‘Conflict-seeking’ OfS vows to reset engagement with universities

Chief executive Susan Lapworth says regulator will ‘respond positively and practically’ to recommendations from highly critical report

January 26, 2023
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The English sector regulator has promised to “refresh” its engagement with universities after an independent review found that it was perceived as hostile, high-handed and too led by ministerial directions.

Many higher education providers also claimed that they were “confused by the complexity of some [Office for Students] processes, communications and consultations”, with missives described as “lengthy and difficult to unpick” and containing “regulatory requirements [taking] up a significant administrative resource”.

“Long forms requiring the same information to be inputted multiple times, and extremely short timescales for the return of documents followed by long waits for a response or for clarifications which could hold up a process for many months” were also identified as problems by the report from Shift Learning, a consultancy that interviewed 32 senior university leaders about the OfS, which was created in 2018 with the aim of providing “light-touch” regulation for established institutions.

Those interviewed for the report, published on 26 January, outlined a litany of complaints against the OfS, including a “lack of clarity in the role of the OfS”, “communications which are too legalistic and non-collegiate” and a “lack of a dedicated named contact” – with some stating that they were “nostalgic about the more collaborative approach” taken by its predecessor, the Higher Education Funding Council for England (Hefce).

Some of the strongest criticisms concern the regulator’s perceived lack of independence, with a “widely held belief that the OfS operated too closely to government, serving too directly and being too reactive to the government agenda, which was seen to conflict with its independent, arm’s-length position”.

One interviewee explained that the OfS seemed to respond too quickly to “a never-ending succession of ministers, all of whom have political points to make”, while another stated that the “dramatic increase in the number of letters from government to the OfS around strategic advice direction (from once or twice a year to 15 in one year)” had led to a similar number of directions from the OfS, with “repeated interventions [having] the knock-on effect of generating conflicting messages for providers”.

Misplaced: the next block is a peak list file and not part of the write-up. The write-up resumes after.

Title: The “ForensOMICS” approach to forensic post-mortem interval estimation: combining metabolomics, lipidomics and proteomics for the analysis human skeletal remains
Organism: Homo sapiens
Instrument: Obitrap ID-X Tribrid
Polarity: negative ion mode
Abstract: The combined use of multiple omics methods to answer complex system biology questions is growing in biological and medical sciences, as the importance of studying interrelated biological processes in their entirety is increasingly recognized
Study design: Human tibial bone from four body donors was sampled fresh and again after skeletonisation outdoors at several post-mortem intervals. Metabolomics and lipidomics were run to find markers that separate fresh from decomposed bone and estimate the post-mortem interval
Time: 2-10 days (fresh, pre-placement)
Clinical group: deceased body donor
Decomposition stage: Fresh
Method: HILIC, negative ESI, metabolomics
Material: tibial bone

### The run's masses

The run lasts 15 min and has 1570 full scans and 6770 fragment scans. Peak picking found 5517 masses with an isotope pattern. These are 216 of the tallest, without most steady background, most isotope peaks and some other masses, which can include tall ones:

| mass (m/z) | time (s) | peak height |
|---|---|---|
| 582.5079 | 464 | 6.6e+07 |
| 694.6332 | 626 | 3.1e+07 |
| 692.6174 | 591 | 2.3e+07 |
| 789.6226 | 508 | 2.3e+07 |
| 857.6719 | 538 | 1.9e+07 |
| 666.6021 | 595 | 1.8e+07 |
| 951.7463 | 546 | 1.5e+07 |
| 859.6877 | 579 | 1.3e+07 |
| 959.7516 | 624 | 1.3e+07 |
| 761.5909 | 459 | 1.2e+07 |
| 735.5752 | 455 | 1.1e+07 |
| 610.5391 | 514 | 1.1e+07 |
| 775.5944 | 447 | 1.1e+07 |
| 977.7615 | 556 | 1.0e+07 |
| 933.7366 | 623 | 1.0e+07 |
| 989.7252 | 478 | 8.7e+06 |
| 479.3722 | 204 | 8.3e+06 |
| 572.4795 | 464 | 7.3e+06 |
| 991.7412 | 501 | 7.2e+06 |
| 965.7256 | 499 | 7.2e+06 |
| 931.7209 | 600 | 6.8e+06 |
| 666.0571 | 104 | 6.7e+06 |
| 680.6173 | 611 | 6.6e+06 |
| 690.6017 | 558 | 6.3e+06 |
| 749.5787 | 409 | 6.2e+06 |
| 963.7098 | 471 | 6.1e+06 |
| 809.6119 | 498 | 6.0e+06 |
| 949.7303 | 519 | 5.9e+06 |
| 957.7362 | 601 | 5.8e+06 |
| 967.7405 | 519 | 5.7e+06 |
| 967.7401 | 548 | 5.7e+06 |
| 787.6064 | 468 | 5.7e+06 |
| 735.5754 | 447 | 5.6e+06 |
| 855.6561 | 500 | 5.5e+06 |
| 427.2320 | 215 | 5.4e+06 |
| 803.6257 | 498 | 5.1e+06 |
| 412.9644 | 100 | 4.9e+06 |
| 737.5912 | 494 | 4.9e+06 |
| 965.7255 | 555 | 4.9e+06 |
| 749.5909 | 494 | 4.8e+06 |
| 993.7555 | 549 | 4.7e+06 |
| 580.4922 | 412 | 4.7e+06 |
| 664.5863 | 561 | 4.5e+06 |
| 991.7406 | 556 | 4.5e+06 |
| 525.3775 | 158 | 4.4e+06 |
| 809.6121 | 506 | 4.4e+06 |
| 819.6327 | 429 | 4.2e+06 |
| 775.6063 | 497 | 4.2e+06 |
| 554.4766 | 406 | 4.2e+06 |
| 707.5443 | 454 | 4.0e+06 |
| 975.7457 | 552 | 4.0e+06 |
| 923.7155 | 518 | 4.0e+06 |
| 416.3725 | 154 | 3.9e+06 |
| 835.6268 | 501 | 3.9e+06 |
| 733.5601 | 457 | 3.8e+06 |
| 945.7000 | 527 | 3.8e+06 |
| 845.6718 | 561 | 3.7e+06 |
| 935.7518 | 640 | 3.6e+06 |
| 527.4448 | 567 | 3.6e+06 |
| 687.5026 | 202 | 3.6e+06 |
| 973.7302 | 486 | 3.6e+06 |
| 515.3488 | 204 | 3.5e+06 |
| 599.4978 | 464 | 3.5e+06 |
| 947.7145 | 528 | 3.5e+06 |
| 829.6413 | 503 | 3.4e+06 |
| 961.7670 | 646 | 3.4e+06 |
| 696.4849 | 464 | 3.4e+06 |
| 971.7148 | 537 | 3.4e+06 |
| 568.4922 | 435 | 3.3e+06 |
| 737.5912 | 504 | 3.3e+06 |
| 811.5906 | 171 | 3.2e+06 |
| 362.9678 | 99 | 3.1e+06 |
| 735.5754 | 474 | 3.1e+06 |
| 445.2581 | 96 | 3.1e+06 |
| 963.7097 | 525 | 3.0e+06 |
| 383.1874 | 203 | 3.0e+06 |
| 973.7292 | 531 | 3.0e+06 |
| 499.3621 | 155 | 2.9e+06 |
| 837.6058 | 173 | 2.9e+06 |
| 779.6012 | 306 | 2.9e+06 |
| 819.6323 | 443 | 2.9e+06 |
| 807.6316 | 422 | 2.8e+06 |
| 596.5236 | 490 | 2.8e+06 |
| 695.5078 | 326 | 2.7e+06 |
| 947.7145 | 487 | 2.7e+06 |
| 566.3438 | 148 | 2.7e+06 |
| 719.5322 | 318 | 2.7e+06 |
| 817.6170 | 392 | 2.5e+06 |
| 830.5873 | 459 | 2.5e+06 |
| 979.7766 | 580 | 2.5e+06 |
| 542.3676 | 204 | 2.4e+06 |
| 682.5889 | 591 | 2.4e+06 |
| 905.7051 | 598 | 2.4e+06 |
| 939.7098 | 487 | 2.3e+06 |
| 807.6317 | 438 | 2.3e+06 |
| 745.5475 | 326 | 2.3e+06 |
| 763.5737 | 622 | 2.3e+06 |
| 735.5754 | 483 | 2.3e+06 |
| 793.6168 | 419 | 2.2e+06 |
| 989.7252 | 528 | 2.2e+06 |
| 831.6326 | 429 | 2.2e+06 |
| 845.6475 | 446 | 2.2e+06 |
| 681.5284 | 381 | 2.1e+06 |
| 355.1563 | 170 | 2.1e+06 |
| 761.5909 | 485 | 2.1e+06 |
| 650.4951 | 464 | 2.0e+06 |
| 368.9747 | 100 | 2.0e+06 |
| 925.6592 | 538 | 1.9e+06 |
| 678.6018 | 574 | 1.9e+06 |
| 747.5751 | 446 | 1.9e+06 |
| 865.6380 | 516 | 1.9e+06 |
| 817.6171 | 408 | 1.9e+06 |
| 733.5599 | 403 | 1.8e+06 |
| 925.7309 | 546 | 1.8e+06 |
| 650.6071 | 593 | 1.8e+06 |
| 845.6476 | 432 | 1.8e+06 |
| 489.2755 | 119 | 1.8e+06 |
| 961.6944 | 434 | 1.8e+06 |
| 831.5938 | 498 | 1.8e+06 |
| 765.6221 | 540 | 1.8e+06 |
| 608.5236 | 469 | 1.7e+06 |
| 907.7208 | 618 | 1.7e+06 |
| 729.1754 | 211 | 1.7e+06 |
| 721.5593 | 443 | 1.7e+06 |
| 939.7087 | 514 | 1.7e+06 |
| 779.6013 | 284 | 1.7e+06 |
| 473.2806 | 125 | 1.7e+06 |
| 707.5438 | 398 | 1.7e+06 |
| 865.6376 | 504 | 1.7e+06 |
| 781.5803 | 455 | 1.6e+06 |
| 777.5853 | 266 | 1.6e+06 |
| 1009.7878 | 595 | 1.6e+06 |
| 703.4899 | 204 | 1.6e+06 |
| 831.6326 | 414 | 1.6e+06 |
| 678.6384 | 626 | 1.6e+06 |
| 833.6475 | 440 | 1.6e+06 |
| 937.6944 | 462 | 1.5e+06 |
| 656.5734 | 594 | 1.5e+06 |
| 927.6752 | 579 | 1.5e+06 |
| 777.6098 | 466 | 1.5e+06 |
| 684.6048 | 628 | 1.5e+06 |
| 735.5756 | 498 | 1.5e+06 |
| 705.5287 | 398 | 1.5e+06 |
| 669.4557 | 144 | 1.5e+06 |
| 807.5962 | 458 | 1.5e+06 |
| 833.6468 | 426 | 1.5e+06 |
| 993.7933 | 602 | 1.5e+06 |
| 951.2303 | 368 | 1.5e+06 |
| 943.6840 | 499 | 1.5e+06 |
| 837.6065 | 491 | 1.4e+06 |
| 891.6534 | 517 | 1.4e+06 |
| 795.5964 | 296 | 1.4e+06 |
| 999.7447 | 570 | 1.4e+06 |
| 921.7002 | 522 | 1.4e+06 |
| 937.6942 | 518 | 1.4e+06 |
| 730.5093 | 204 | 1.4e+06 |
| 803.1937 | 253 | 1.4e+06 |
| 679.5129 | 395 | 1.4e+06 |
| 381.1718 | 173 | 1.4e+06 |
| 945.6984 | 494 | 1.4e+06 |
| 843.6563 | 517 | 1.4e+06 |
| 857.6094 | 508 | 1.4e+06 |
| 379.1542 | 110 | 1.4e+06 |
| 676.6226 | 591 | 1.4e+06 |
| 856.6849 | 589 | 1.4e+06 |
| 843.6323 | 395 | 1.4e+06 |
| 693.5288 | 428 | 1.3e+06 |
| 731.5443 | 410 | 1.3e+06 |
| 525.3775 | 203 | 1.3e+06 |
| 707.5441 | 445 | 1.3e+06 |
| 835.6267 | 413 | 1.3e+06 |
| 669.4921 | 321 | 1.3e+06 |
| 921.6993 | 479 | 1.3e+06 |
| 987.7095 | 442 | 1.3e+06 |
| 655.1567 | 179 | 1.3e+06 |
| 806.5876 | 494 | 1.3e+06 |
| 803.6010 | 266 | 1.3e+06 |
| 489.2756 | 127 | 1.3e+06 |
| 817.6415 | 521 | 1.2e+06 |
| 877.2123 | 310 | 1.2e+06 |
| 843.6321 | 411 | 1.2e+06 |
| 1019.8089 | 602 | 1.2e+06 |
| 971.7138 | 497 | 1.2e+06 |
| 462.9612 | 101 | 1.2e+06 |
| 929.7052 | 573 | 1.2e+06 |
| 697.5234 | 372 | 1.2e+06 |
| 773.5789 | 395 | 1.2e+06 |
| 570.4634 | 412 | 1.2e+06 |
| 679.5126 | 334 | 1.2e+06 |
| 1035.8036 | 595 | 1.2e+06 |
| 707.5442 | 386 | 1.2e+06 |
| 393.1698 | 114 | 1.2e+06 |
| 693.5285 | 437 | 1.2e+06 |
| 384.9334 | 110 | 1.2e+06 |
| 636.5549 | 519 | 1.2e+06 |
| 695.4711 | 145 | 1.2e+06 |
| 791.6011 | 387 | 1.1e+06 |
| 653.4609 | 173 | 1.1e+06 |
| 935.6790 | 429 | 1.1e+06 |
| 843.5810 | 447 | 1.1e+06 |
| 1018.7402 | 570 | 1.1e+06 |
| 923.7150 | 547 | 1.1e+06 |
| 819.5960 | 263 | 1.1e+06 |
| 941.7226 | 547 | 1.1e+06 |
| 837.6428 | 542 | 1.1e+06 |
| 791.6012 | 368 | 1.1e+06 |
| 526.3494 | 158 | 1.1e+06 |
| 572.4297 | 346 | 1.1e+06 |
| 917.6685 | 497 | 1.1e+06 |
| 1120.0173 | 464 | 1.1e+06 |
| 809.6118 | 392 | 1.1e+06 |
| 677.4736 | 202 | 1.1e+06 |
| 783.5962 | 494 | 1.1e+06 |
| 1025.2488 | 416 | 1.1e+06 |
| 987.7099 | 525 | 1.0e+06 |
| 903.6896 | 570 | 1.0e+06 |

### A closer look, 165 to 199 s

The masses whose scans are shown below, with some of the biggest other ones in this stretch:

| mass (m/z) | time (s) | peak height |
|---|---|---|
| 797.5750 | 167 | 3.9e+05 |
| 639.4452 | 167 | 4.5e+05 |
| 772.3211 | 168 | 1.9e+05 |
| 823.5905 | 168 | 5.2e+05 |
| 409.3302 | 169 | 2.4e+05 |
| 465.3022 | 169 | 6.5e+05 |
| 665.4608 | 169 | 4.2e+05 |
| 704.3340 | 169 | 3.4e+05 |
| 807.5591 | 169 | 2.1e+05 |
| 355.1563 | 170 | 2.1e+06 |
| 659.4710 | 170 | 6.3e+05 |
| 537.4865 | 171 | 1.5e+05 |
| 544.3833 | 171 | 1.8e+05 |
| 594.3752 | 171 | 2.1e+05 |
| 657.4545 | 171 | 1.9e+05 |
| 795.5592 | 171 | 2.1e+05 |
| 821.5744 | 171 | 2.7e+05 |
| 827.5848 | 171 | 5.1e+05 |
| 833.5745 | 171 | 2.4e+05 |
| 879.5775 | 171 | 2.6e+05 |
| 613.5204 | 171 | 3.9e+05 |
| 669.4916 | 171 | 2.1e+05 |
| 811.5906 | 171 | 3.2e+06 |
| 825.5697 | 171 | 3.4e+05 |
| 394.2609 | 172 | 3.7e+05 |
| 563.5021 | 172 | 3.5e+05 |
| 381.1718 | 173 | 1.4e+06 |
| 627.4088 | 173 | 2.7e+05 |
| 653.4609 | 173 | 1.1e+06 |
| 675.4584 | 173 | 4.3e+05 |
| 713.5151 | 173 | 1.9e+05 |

Some university staff pointed out the “similarity in formal and legalistic tone between ministers’ letters…and those sent from the OfS”, with the study noting that there was a “perception of what was termed ‘knee-jerk reaction’ to government imperatives and media attention…[which] was seen by some to highlight the OfS as an ‘immature’ regulator in contrast with other regulators”.

A “‘softer’ tone and a more consultative or supportive approach to the organisations [the OfS] regulated” would be appreciated by universities, the study recommends, because communications were seen as “unnecessarily tough” and as “seeking conflict with all providers as a means to achieve standards across the sector”.

Both large and small providers voiced dissatisfaction with the OfS, the study says. Smaller institutions “reported that OfS demands sometimes felt like a mismatch for the size and scale of their provider type and that the OfS was primarily geared towards large, established universities”. Larger universities, meanwhile, “felt that communications they received were ‘disproportionately tough’ and reflected a ‘one-size-fits-all’ approach which did not reflect their track records of student success”, the report finds.

The report comes just days after English sector representative groups called for a parliamentary inquiry into the OfS’ performance, raising concerns about the administrative burden that it brought and its perceived lack of independence from government.

In a blog post, the OfS chief executive vows to “refresh our engagement with universities”, explaining that the regulator has “identified areas where we could improve our engagement, where institutions were critical of our approach”.

“There are clearly areas identified in the interviews where improvements can be made, as well as issues that may reflect the necessary difference in approach between the OfS and the Higher Education Funding Council for England, our main predecessor – the OfS has statutory powers and exercising those appropriately needs different approaches to those adopted by a buffer body with only funding powers,” says Ms Lapworth.

“Nevertheless, the report is a valuable barometer of sector perceptions and we are keen to respond positively and practically.”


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